Cloudy water can result from either air or suspended solids, both of which can be detected by conducting two simple tests.

The first test, called the resting test, involves pouring a fresh glass of water and allowing it to sit (“rest”) for a minimum of ten minutes. Tiny air bubbles are frequently introduced into the water supply through pumps and other equipment used in the delivery process. If air is the cause of the cloudiness, the resting period allows the air to rise to the surface and escape, thus restoring your water to a clear state. These air bubbles are not a cause for concern and are harmless to your health and safety. However, they can indicate issues with your existing plumbing.

If the ten-minute resting test does not resolve the cloudiness problem or if water clarity improves but sediment settles to the bottom of the glass, then you likely have suspended solids or sediment in your water supply. Sediment problems can be determined through a visual inspection of the water-using appliances, faucets, and fixtures in your home or business. Yellow, orange, or black stains on toilets and sinks are all indicators of suspended solids in your water and can be a persistent and ongoing problem if present. Iron, dirt, silt, and manganese oxide are examples of debris that could be present in your water, resulting in cloudiness and staining.


Cloudy water resulting from air bubbles is safe for use and poses no health risk.

However, if the water is cloudy due to suspended solids, it may not be safe to consume, and using it is not recommended until further testing is conducted to determine the exact nature and extent of the impurities.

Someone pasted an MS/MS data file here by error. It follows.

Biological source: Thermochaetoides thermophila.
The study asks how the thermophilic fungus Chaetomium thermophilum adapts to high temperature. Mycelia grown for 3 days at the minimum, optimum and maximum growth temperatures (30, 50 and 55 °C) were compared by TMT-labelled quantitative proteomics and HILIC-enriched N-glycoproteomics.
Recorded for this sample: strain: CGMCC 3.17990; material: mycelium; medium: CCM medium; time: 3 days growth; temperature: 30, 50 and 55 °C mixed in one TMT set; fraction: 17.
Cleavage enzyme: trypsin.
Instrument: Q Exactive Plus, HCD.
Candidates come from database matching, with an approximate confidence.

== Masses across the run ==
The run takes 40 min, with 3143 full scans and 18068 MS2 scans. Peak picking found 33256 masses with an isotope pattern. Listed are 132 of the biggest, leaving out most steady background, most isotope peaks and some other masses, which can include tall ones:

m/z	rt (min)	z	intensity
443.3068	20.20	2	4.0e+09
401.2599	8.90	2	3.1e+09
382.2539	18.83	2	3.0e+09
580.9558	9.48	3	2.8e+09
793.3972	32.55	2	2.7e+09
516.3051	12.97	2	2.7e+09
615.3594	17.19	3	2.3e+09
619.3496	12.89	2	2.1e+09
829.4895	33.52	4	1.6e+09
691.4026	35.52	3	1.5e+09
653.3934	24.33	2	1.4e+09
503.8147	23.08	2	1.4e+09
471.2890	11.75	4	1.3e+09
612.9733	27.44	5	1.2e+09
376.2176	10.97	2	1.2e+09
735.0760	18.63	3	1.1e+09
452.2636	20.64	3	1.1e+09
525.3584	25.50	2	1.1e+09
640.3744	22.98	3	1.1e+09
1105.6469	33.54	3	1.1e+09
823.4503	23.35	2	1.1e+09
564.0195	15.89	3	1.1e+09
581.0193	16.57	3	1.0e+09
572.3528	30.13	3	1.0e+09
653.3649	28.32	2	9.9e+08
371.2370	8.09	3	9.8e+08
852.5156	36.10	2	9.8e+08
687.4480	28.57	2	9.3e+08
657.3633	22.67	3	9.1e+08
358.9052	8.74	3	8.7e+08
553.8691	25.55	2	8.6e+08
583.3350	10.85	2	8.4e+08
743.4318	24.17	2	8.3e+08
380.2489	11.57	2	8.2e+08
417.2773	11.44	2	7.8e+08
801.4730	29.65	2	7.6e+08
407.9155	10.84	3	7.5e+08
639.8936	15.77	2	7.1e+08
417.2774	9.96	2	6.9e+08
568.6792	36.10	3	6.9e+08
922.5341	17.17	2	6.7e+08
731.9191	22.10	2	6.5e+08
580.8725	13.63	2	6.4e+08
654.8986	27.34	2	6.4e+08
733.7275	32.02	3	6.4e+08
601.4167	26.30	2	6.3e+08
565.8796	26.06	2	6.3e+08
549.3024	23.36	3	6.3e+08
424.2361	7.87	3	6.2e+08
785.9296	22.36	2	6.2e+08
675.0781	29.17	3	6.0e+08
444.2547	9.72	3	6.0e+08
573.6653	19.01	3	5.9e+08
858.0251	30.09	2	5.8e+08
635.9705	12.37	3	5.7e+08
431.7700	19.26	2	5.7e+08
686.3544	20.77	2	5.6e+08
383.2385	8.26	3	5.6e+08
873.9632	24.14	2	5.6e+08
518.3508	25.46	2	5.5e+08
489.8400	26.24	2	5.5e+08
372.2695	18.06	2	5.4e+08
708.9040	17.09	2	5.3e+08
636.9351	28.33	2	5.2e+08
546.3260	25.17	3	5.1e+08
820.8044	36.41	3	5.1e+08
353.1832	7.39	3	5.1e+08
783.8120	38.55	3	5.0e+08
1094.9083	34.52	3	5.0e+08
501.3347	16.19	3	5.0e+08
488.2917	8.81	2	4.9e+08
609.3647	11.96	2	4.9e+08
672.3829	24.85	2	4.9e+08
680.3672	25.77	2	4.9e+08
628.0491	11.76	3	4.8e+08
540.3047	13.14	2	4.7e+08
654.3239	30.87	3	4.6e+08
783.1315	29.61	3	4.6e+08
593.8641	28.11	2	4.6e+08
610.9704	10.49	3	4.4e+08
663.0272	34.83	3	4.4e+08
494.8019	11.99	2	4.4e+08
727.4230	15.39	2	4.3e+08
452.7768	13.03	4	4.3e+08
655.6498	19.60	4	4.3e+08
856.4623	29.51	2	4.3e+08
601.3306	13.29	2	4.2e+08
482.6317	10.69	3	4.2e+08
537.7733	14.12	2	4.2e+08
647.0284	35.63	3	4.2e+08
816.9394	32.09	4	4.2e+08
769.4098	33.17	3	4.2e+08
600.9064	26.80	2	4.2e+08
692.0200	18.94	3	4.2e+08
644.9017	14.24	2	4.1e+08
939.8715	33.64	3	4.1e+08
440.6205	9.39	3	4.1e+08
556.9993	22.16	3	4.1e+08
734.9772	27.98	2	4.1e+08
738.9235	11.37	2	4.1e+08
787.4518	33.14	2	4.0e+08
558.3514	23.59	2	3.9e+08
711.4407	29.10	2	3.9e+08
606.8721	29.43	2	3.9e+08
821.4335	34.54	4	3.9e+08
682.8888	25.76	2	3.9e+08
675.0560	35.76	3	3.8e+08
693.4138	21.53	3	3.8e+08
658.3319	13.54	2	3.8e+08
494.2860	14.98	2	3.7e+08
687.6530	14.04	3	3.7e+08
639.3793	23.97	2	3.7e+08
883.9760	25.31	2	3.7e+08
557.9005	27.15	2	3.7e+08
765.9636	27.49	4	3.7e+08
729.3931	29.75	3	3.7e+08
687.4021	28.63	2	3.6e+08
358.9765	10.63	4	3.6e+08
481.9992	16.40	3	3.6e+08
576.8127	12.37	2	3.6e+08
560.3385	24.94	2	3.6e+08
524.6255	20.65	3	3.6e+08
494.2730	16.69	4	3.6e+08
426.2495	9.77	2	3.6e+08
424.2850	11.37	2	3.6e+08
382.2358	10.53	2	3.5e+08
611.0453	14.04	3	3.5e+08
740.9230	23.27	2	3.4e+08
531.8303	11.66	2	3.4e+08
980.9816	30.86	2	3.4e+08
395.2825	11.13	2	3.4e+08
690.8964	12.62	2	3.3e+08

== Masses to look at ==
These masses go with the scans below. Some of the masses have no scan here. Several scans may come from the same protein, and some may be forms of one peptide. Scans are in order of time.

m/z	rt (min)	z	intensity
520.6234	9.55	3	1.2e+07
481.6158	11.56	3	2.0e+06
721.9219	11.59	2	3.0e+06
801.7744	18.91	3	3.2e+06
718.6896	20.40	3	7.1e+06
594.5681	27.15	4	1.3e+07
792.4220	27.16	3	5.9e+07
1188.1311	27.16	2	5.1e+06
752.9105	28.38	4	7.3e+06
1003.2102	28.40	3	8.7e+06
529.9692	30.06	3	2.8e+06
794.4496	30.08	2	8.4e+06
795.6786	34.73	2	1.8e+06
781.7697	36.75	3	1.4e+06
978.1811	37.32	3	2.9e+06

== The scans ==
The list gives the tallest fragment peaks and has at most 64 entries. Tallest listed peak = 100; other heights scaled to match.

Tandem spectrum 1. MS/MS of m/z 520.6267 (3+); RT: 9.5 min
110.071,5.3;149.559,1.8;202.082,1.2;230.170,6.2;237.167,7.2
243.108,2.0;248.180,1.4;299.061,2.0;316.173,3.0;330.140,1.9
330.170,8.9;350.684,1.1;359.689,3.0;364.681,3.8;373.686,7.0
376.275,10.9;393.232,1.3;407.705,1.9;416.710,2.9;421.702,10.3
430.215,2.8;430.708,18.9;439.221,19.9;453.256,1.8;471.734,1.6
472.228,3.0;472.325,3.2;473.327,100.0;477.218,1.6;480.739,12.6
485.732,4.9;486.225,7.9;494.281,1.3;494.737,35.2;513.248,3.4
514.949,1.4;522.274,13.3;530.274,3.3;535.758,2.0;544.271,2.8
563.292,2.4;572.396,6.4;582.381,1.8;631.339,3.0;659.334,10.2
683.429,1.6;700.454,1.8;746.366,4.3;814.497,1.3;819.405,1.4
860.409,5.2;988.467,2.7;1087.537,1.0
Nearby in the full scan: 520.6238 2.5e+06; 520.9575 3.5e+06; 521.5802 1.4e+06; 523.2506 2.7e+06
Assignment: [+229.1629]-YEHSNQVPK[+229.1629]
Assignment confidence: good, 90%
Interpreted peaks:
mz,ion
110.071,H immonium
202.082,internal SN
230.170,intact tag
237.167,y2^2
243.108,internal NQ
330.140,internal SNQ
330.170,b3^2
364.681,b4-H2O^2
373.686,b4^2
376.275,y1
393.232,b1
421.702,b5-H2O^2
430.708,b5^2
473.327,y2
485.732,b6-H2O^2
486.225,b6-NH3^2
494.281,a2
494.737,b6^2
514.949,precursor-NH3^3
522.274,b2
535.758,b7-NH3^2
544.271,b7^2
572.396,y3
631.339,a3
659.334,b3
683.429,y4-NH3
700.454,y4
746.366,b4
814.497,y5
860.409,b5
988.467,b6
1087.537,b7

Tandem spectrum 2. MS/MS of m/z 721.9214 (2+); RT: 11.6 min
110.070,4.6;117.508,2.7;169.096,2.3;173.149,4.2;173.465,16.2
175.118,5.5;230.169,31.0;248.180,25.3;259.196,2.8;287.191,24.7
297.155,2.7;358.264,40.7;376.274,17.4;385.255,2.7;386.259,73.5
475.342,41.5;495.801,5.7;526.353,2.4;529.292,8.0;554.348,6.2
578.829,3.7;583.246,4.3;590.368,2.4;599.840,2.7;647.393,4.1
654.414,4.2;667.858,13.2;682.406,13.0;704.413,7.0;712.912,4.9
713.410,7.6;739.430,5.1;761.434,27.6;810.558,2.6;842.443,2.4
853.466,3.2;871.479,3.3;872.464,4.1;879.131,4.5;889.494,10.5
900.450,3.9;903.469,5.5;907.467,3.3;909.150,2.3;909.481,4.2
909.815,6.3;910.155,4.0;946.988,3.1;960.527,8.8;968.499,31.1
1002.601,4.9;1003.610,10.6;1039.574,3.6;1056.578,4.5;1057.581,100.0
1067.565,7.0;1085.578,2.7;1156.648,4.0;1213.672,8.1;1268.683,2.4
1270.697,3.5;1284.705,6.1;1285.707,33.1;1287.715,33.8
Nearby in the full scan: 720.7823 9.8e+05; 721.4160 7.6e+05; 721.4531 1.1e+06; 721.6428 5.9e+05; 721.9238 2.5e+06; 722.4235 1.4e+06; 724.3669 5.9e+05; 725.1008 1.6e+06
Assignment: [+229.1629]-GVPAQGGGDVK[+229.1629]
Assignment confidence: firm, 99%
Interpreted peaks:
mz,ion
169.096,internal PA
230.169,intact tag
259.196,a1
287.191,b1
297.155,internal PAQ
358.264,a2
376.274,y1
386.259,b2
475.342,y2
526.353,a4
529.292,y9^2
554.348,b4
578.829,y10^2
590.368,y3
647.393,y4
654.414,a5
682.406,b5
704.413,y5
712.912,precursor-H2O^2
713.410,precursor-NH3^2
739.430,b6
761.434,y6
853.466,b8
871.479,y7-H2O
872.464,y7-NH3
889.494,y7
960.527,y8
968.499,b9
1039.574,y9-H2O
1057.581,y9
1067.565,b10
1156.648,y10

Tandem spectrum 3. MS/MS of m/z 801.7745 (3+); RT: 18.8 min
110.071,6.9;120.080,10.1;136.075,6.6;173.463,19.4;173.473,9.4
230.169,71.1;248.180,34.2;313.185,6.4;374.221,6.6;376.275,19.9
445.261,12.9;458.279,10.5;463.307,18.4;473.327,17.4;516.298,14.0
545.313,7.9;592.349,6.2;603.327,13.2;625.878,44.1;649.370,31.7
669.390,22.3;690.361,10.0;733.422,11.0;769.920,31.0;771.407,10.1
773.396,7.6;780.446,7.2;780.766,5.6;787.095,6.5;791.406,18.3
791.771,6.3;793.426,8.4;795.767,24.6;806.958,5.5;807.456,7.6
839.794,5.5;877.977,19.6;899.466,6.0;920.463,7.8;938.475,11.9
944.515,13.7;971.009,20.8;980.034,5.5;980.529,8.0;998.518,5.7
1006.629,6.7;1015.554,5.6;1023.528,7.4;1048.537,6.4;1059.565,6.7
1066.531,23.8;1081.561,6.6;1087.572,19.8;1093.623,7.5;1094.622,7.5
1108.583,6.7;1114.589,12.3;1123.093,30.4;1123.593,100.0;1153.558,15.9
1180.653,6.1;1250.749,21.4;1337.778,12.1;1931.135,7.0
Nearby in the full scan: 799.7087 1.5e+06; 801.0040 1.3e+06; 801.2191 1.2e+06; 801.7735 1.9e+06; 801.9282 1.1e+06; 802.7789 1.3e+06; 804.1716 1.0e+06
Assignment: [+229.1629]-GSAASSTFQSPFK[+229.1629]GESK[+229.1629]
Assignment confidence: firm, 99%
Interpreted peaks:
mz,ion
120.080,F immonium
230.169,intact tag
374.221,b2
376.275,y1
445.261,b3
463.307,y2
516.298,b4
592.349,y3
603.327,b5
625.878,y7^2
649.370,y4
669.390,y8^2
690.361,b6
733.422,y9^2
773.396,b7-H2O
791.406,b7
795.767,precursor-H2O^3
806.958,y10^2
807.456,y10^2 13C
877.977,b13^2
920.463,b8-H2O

The occurrence of cloudy hot water flowing from your tap is a normal phenomenon. This happens because the water molecules in your system expand as they are heated by the water heater, which leads to the entrapment of other gases, resulting in small air bubbles. However, once your hot water has settled, these bubbles should rise and disperse, causing the cloudiness to dissipate.


If you notice that all of your faucets are dispensing cloudy water, the issue likely originates from your municipality or community well. Air bubbles resulting from maintenance or repair work can cause the cloudiness, but they should dissipate once the maintenance is complete.

If the cloudy water persists for an extended period, we suggest contacting your water provider to inquire whether any ongoing maintenance is being performed and when it will be concluded.

In the case where cloudy water is only emerging from specific faucets, cleaning the aerator might resolve the issue. Simply detach it, clean it with a mixture of equal parts vinegar and water, and then reattach it.

If your cloudy water is due to sediment or other impurities, a water filtration system is the most effective solution.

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